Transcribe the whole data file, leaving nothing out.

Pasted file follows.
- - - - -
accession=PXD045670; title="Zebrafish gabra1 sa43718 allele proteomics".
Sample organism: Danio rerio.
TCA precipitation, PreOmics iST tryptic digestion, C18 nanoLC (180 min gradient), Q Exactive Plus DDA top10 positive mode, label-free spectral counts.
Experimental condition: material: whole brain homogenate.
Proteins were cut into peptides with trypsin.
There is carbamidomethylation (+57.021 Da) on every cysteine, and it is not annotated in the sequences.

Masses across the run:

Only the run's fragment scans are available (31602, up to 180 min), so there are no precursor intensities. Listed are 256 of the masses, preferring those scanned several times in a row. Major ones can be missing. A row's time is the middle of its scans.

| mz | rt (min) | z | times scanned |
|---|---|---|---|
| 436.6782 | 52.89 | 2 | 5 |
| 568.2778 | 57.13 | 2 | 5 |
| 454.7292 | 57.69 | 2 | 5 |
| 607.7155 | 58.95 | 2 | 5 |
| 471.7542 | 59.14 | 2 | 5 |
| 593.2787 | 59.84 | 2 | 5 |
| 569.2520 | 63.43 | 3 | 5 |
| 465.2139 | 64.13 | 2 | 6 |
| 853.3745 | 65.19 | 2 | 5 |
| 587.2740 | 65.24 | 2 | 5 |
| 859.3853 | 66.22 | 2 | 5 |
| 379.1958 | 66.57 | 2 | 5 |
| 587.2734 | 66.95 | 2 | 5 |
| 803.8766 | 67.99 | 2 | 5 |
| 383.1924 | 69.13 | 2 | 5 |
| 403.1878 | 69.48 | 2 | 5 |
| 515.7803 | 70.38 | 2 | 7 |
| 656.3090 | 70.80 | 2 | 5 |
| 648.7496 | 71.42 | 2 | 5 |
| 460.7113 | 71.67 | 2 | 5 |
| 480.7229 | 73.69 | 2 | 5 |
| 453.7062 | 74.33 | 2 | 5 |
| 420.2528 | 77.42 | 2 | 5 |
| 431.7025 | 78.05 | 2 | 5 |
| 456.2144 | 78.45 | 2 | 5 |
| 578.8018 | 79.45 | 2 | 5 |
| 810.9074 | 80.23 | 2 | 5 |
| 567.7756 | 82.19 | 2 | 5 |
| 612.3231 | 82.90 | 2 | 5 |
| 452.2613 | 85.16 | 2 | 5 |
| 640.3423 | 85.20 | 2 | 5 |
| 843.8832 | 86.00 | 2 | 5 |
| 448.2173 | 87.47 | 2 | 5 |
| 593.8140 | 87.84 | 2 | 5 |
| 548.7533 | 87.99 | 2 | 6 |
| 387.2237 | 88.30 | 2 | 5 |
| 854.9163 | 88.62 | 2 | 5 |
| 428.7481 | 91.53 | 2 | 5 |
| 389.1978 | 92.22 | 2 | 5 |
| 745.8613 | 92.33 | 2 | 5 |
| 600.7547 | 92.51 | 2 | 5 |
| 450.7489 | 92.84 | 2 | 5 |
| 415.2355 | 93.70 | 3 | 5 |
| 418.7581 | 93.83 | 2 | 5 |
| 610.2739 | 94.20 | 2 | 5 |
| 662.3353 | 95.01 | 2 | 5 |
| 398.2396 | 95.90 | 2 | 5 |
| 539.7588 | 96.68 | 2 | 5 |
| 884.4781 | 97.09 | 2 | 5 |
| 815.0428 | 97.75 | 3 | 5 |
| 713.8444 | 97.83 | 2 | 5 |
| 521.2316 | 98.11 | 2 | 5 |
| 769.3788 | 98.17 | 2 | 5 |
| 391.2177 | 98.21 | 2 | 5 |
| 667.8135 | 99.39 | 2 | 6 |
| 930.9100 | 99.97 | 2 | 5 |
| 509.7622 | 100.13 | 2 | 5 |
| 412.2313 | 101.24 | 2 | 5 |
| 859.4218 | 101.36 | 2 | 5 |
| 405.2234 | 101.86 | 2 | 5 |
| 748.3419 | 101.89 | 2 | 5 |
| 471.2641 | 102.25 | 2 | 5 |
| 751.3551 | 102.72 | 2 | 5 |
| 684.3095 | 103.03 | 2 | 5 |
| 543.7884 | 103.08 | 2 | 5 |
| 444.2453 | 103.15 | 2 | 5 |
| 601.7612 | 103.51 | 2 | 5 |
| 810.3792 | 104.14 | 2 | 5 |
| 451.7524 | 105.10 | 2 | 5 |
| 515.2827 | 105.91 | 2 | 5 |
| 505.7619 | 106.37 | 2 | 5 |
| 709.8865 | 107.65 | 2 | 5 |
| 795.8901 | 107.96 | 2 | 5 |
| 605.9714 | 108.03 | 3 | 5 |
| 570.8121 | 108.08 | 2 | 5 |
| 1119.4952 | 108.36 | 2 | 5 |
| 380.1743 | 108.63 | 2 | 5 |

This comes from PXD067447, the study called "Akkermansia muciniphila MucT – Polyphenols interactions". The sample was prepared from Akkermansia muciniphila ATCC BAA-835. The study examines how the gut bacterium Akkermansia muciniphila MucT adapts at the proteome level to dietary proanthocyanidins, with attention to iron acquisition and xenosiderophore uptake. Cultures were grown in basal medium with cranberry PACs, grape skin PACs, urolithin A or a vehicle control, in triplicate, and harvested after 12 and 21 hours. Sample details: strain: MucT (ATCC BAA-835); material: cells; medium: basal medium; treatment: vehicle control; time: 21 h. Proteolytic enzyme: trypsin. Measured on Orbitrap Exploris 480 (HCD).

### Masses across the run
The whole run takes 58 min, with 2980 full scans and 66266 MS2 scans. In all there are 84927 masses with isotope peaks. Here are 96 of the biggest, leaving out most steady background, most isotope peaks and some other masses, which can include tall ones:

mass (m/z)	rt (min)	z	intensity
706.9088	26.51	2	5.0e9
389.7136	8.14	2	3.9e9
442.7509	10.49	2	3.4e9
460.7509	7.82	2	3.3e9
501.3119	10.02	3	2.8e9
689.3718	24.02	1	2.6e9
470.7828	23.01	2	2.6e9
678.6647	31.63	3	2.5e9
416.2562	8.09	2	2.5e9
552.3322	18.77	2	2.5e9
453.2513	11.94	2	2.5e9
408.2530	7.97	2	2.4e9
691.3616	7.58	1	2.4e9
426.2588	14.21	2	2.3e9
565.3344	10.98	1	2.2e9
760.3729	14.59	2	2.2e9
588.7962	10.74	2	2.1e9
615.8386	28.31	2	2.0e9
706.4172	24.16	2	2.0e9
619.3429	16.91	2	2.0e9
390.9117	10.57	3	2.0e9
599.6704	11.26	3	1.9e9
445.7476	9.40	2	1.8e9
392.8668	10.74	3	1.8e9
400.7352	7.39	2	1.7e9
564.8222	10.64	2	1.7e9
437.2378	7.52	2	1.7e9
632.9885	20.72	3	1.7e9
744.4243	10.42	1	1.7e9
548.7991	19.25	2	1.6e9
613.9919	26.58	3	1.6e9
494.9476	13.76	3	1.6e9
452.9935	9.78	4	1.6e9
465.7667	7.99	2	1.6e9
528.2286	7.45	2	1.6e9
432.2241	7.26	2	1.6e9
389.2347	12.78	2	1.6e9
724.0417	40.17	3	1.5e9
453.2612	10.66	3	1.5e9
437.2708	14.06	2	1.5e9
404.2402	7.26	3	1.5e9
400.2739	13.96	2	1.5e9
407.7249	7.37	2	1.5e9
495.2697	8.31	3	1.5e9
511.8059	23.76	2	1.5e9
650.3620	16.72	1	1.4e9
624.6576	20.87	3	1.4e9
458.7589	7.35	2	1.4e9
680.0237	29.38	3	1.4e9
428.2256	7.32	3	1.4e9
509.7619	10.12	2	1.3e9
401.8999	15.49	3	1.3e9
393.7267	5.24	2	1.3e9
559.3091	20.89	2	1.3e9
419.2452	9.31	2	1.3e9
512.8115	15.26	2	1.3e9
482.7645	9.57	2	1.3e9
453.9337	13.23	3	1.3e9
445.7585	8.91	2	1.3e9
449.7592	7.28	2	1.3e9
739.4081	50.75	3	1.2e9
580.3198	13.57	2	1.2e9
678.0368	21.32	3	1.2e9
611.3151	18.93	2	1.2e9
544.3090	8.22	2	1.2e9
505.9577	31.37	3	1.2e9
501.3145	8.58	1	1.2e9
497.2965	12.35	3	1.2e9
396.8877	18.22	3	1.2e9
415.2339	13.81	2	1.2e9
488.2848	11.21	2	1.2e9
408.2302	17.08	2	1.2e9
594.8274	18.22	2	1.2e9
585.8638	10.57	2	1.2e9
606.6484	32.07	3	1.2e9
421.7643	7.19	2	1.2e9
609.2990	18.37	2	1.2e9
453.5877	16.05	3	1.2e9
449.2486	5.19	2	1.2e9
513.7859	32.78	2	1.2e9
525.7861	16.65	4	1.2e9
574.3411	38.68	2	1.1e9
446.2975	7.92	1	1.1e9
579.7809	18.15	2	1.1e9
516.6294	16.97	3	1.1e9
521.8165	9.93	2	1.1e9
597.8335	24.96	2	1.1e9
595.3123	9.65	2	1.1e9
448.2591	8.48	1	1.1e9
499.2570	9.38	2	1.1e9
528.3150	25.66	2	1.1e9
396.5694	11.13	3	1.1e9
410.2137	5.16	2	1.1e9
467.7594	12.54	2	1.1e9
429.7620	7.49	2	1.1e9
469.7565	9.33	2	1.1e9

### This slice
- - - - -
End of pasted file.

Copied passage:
accession=PXD045670; title="Zebrafish gabra1 sa43718 allele proteomics".
Sample organism: Danio rerio.
TCA precipitation, PreOmics iST tryptic digestion, C18 nanoLC (180 min gradient), Q Exactive Plus DDA top10 positive mode, label-free spectral counts.
Experimental condition: material: whole brain homogenate.
Proteins were cut into peptides with trypsin.
There is carbamidomethylation (+57.021 Da) on every cysteine, and it is not annotated in the sequences.

Masses across the run:

Only the run's fragment scans are available (31602, up to 180 min), so there are no precursor intensities. Listed are 256 of the masses, preferring those scanned several times in a row. Major ones can be missing. A row's time is the middle of its scans.

| mz | rt (min) | z | times scanned |
|---|---|---|---|
| 436.6782 | 52.89 | 2 | 5 |
| 568.2778 | 57.13 | 2 | 5 |
| 454.7292 | 57.69 | 2 | 5 |
| 607.7155 | 58.95 | 2 | 5 |
| 471.7542 | 59.14 | 2 | 5 |
| 593.2787 | 59.84 | 2 | 5 |
| 569.2520 | 63.43 | 3 | 5 |
| 465.2139 | 64.13 | 2 | 6 |
| 853.3745 | 65.19 | 2 | 5 |
| 587.2740 | 65.24 | 2 | 5 |
| 859.3853 | 66.22 | 2 | 5 |
| 379.1958 | 66.57 | 2 | 5 |
| 587.2734 | 66.95 | 2 | 5 |
| 803.8766 | 67.99 | 2 | 5 |
| 383.1924 | 69.13 | 2 | 5 |
| 403.1878 | 69.48 | 2 | 5 |
| 515.7803 | 70.38 | 2 | 7 |
| 656.3090 | 70.80 | 2 | 5 |
| 648.7496 | 71.42 | 2 | 5 |
| 460.7113 | 71.67 | 2 | 5 |
| 480.7229 | 73.69 | 2 | 5 |
| 453.7062 | 74.33 | 2 | 5 |
| 420.2528 | 77.42 | 2 | 5 |
| 431.7025 | 78.05 | 2 | 5 |
| 456.2144 | 78.45 | 2 | 5 |
| 578.8018 | 79.45 | 2 | 5 |
| 810.9074 | 80.23 | 2 | 5 |
| 567.7756 | 82.19 | 2 | 5 |
| 612.3231 | 82.90 | 2 | 5 |
| 452.2613 | 85.16 | 2 | 5 |
| 640.3423 | 85.20 | 2 | 5 |
| 843.8832 | 86.00 | 2 | 5 |
| 448.2173 | 87.47 | 2 | 5 |
| 593.8140 | 87.84 | 2 | 5 |
| 548.7533 | 87.99 | 2 | 6 |
| 387.2237 | 88.30 | 2 | 5 |
| 854.9163 | 88.62 | 2 | 5 |
| 428.7481 | 91.53 | 2 | 5 |
| 389.1978 | 92.22 | 2 | 5 |
| 745.8613 | 92.33 | 2 | 5 |
| 600.7547 | 92.51 | 2 | 5 |
| 450.7489 | 92.84 | 2 | 5 |
| 415.2355 | 93.70 | 3 | 5 |
| 418.7581 | 93.83 | 2 | 5 |
| 610.2739 | 94.20 | 2 | 5 |
| 662.3353 | 95.01 | 2 | 5 |
| 398.2396 | 95.90 | 2 | 5 |
| 539.7588 | 96.68 | 2 | 5 |
| 884.4781 | 97.09 | 2 | 5 |
| 815.0428 | 97.75 | 3 | 5 |
| 713.8444 | 97.83 | 2 | 5 |
| 521.2316 | 98.11 | 2 | 5 |
| 769.3788 | 98.17 | 2 | 5 |
| 391.2177 | 98.21 | 2 | 5 |
| 667.8135 | 99.39 | 2 | 6 |
| 930.9100 | 99.97 | 2 | 5 |
| 509.7622 | 100.13 | 2 | 5 |
| 412.2313 | 101.24 | 2 | 5 |
| 859.4218 | 101.36 | 2 | 5 |
| 405.2234 | 101.86 | 2 | 5 |
| 748.3419 | 101.89 | 2 | 5 |
| 471.2641 | 102.25 | 2 | 5 |
| 751.3551 | 102.72 | 2 | 5 |
| 684.3095 | 103.03 | 2 | 5 |
| 543.7884 | 103.08 | 2 | 5 |
| 444.2453 | 103.15 | 2 | 5 |
| 601.7612 | 103.51 | 2 | 5 |
| 810.3792 | 104.14 | 2 | 5 |
| 451.7524 | 105.10 | 2 | 5 |
| 515.2827 | 105.91 | 2 | 5 |
| 505.7619 | 106.37 | 2 | 5 |
| 709.8865 | 107.65 | 2 | 5 |
| 795.8901 | 107.96 | 2 | 5 |
| 605.9714 | 108.03 | 3 | 5 |
| 570.8121 | 108.08 | 2 | 5 |
| 1119.4952 | 108.36 | 2 | 5 |
| 380.1743 | 108.63 | 2 | 5 |

This comes from PXD067447, the study called "Akkermansia muciniphila MucT – Polyphenols interactions". The sample was prepared from Akkermansia muciniphila ATCC BAA-835. The study examines how the gut bacterium Akkermansia muciniphila MucT adapts at the proteome level to dietary proanthocyanidins, with attention to iron acquisition and xenosiderophore uptake. Cultures were grown in basal medium with cranberry PACs, grape skin PACs, urolithin A or a vehicle control, in triplicate, and harvested after 12 and 21 hours. Sample details: strain: MucT (ATCC BAA-835); material: cells; medium: basal medium; treatment: vehicle control; time: 21 h. Proteolytic enzyme: trypsin. Measured on Orbitrap Exploris 480 (HCD).

### Masses across the run
The whole run takes 58 min, with 2980 full scans and 66266 MS2 scans. In all there are 84927 masses with isotope peaks. Here are 96 of the biggest, leaving out most steady background, most isotope peaks and some other masses, which can include tall ones:

mass (m/z)	rt (min)	z	intensity
706.9088	26.51	2	5.0e9
389.7136	8.14	2	3.9e9
442.7509	10.49	2	3.4e9
460.7509	7.82	2	3.3e9
501.3119	10.02	3	2.8e9
689.3718	24.02	1	2.6e9
470.7828	23.01	2	2.6e9
678.6647	31.63	3	2.5e9
416.2562	8.09	2	2.5e9
552.3322	18.77	2	2.5e9
453.2513	11.94	2	2.5e9
408.2530	7.97	2	2.4e9
691.3616	7.58	1	2.4e9
426.2588	14.21	2	2.3e9
565.3344	10.98	1	2.2e9
760.3729	14.59	2	2.2e9
588.7962	10.74	2	2.1e9
615.8386	28.31	2	2.0e9
706.4172	24.16	2	2.0e9
619.3429	16.91	2	2.0e9
390.9117	10.57	3	2.0e9
599.6704	11.26	3	1.9e9
445.7476	9.40	2	1.8e9
392.8668	10.74	3	1.8e9
400.7352	7.39	2	1.7e9
564.8222	10.64	2	1.7e9
437.2378	7.52	2	1.7e9
632.9885	20.72	3	1.7e9
744.4243	10.42	1	1.7e9
548.7991	19.25	2	1.6e9
613.9919	26.58	3	1.6e9
494.9476	13.76	3	1.6e9
452.9935	9.78	4	1.6e9
465.7667	7.99	2	1.6e9
528.2286	7.45	2	1.6e9
432.2241	7.26	2	1.6e9
389.2347	12.78	2	1.6e9
724.0417	40.17	3	1.5e9
453.2612	10.66	3	1.5e9
437.2708	14.06	2	1.5e9
404.2402	7.26	3	1.5e9
400.2739	13.96	2	1.5e9
407.7249	7.37	2	1.5e9
495.2697	8.31	3	1.5e9
511.8059	23.76	2	1.5e9
650.3620	16.72	1	1.4e9
624.6576	20.87	3	1.4e9
458.7589	7.35	2	1.4e9
680.0237	29.38	3	1.4e9
428.2256	7.32	3	1.4e9
509.7619	10.12	2	1.3e9
401.8999	15.49	3	1.3e9
393.7267	5.24	2	1.3e9
559.3091	20.89	2	1.3e9
419.2452	9.31	2	1.3e9
512.8115	15.26	2	1.3e9
482.7645	9.57	2	1.3e9
453.9337	13.23	3	1.3e9
445.7585	8.91	2	1.3e9
449.7592	7.28	2	1.3e9
739.4081	50.75	3	1.2e9
580.3198	13.57	2	1.2e9
678.0368	21.32	3	1.2e9
611.3151	18.93	2	1.2e9
544.3090	8.22	2	1.2e9
505.9577	31.37	3	1.2e9
501.3145	8.58	1	1.2e9
497.2965	12.35	3	1.2e9
396.8877	18.22	3	1.2e9
415.2339	13.81	2	1.2e9
488.2848	11.21	2	1.2e9
408.2302	17.08	2	1.2e9
594.8274	18.22	2	1.2e9
585.8638	10.57	2	1.2e9
606.6484	32.07	3	1.2e9
421.7643	7.19	2	1.2e9
609.2990	18.37	2	1.2e9
453.5877	16.05	3	1.2e9
449.2486	5.19	2	1.2e9
513.7859	32.78	2	1.2e9
525.7861	16.65	4	1.2e9
574.3411	38.68	2	1.1e9
446.2975	7.92	1	1.1e9
579.7809	18.15	2	1.1e9
516.6294	16.97	3	1.1e9
521.8165	9.93	2	1.1e9
597.8335	24.96	2	1.1e9
595.3123	9.65	2	1.1e9
448.2591	8.48	1	1.1e9
499.2570	9.38	2	1.1e9
528.3150	25.66	2	1.1e9
396.5694	11.13	3	1.1e9
410.2137	5.16	2	1.1e9
467.7594	12.54	2	1.1e9
429.7620	7.49	2	1.1e9
469.7565	9.33	2	1.1e9

### This slice